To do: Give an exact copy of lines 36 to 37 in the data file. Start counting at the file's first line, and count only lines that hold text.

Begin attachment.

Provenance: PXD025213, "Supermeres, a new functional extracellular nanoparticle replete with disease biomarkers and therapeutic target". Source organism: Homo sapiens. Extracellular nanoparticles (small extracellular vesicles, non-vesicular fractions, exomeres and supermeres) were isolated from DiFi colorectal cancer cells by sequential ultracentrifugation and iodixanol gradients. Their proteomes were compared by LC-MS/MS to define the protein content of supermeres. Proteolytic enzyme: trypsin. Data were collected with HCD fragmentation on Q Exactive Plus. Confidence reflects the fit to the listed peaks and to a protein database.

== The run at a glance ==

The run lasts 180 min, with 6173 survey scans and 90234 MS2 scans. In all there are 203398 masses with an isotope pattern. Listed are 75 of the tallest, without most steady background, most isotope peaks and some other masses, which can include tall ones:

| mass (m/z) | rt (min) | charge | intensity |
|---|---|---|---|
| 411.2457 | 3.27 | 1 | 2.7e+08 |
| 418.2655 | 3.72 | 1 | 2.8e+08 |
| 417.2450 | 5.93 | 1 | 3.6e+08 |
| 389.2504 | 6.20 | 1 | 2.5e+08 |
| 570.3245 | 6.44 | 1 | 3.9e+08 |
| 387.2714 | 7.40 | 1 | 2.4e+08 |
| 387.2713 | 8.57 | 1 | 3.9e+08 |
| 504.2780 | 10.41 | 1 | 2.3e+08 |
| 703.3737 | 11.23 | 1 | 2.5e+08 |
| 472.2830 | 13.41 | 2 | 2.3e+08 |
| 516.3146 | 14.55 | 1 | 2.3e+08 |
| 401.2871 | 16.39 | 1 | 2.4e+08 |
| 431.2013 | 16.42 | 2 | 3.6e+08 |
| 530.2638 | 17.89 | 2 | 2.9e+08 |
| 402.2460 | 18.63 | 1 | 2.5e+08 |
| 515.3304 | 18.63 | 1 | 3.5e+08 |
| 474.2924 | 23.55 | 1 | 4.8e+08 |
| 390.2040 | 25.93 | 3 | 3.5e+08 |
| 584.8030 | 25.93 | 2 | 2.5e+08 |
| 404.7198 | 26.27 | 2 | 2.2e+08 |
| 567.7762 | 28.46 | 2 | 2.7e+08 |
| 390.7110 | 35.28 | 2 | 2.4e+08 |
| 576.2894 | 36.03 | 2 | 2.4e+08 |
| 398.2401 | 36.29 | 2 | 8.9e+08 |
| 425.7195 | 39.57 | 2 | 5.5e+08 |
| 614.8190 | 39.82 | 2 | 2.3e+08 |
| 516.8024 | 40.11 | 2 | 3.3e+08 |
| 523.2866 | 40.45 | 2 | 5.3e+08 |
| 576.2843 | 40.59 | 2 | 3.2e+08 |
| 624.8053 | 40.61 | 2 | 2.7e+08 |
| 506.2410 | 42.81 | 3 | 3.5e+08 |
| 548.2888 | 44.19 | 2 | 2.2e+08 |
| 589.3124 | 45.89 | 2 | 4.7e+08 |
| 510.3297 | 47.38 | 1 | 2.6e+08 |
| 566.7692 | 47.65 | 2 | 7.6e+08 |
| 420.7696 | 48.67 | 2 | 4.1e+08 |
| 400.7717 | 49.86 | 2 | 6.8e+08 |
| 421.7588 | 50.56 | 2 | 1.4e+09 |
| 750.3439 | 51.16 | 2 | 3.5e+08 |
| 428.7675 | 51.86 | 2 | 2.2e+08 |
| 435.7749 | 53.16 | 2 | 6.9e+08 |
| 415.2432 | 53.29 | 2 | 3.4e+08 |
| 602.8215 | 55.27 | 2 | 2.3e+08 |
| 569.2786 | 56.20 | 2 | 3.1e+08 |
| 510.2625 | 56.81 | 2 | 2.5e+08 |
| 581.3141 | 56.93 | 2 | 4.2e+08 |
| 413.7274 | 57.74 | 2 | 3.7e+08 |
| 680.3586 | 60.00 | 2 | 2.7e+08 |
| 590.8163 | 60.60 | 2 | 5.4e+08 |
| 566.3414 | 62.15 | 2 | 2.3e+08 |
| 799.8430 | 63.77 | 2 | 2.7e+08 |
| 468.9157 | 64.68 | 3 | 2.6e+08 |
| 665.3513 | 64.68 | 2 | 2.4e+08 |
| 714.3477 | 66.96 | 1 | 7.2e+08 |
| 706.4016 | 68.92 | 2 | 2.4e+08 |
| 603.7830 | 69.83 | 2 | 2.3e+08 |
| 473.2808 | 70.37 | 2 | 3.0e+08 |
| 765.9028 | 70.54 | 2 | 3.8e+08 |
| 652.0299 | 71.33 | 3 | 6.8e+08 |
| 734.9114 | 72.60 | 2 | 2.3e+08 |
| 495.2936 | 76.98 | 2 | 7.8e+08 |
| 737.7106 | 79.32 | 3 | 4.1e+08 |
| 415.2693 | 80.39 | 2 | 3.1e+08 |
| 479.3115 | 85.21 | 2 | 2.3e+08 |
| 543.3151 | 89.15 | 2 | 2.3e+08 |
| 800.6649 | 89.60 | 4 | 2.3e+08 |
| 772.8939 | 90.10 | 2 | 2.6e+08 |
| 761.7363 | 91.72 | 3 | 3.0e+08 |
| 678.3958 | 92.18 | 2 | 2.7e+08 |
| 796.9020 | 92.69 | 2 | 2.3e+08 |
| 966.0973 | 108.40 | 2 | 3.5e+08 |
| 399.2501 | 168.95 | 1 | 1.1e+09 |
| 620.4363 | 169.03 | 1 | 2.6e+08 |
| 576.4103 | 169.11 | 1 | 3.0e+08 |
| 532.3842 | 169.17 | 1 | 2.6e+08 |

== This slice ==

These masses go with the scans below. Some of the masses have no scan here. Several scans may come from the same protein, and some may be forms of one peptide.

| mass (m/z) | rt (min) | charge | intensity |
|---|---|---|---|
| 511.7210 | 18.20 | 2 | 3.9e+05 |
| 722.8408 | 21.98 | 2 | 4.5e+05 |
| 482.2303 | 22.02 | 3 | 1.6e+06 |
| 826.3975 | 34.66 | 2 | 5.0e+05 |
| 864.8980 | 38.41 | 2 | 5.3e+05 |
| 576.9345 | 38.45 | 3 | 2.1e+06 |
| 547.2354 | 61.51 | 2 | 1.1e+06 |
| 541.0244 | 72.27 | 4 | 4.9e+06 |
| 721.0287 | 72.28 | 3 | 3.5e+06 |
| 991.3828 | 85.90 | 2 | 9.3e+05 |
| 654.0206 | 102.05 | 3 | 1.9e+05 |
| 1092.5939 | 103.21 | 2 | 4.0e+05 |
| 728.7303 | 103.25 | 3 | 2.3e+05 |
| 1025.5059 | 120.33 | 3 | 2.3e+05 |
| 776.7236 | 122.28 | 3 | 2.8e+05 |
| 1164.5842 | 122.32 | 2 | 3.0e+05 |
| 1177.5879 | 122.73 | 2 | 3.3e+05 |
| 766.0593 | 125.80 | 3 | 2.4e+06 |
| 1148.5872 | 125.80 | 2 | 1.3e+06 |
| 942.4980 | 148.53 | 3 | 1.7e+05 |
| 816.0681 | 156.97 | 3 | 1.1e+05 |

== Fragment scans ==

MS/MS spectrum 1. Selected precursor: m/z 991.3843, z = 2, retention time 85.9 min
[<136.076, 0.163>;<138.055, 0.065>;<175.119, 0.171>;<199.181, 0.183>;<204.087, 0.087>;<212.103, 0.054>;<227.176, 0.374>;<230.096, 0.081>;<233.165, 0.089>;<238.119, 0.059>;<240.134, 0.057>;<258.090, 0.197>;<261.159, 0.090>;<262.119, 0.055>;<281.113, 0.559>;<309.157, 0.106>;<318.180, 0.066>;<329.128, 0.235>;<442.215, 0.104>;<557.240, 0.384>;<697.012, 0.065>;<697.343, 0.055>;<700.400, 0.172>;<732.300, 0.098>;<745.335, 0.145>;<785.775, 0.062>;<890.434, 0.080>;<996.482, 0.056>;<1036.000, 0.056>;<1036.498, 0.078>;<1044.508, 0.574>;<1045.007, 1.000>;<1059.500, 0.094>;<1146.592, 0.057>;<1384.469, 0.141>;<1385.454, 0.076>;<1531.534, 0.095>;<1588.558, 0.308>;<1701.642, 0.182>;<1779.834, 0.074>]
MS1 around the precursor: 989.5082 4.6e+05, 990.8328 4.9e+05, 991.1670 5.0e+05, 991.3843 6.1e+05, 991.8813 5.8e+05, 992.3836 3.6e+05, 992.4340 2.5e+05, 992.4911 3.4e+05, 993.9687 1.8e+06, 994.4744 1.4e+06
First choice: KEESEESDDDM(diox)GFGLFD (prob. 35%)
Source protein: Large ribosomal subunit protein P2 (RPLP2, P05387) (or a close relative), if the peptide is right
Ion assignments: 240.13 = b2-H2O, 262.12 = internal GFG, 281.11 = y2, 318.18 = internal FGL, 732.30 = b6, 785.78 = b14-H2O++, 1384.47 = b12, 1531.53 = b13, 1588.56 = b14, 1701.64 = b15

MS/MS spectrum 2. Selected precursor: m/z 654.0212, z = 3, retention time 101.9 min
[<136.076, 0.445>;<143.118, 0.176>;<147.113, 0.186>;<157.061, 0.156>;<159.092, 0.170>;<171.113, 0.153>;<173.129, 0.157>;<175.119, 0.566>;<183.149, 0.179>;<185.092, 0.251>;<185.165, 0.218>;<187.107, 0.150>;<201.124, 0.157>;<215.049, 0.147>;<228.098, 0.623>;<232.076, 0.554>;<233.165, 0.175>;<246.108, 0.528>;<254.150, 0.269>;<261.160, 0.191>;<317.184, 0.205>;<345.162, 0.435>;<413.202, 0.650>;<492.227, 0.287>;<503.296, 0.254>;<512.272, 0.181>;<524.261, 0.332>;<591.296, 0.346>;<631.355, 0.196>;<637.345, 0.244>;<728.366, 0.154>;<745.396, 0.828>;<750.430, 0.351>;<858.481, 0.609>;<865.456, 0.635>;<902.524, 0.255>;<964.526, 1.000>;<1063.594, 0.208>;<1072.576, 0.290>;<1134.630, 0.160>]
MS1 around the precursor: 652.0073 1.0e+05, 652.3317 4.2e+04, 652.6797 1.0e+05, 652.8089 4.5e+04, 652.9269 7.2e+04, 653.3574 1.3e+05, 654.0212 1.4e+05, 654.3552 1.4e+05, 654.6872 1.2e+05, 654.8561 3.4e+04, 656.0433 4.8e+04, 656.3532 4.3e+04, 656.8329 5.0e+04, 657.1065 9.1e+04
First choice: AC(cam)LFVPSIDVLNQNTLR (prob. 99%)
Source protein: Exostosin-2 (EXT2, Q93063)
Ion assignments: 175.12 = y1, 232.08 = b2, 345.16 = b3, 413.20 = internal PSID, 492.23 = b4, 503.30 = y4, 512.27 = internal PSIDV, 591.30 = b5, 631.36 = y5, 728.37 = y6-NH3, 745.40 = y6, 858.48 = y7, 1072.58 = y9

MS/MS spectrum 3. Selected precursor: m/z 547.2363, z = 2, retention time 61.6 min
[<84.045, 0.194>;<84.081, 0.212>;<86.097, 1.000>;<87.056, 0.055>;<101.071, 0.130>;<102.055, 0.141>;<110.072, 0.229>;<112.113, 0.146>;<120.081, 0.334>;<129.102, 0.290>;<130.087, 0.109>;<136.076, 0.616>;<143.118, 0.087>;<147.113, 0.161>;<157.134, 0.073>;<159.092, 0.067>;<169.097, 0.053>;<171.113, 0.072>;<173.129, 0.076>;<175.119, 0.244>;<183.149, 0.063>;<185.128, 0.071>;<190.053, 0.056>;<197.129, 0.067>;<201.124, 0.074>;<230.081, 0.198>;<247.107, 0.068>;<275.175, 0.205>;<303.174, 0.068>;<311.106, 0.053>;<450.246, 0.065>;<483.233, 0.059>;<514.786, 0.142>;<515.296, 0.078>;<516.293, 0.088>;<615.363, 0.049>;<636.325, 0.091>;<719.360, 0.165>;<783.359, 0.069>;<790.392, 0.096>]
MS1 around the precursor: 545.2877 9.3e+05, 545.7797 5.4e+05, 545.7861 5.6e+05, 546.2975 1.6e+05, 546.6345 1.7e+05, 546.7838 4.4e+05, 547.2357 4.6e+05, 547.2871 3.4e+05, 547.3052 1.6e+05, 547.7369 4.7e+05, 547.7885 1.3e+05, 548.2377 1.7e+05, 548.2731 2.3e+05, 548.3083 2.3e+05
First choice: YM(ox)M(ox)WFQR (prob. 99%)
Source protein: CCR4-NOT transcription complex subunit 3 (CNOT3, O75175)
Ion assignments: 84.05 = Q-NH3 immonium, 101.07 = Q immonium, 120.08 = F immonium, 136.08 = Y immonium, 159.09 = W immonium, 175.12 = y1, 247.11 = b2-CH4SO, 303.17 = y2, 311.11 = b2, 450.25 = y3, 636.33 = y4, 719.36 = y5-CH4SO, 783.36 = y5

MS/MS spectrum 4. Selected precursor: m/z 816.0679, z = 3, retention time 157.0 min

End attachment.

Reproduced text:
| 506.2410 | 42.81 | 3 | 3.5e+08 |
| 548.2888 | 44.19 | 2 | 2.2e+08 |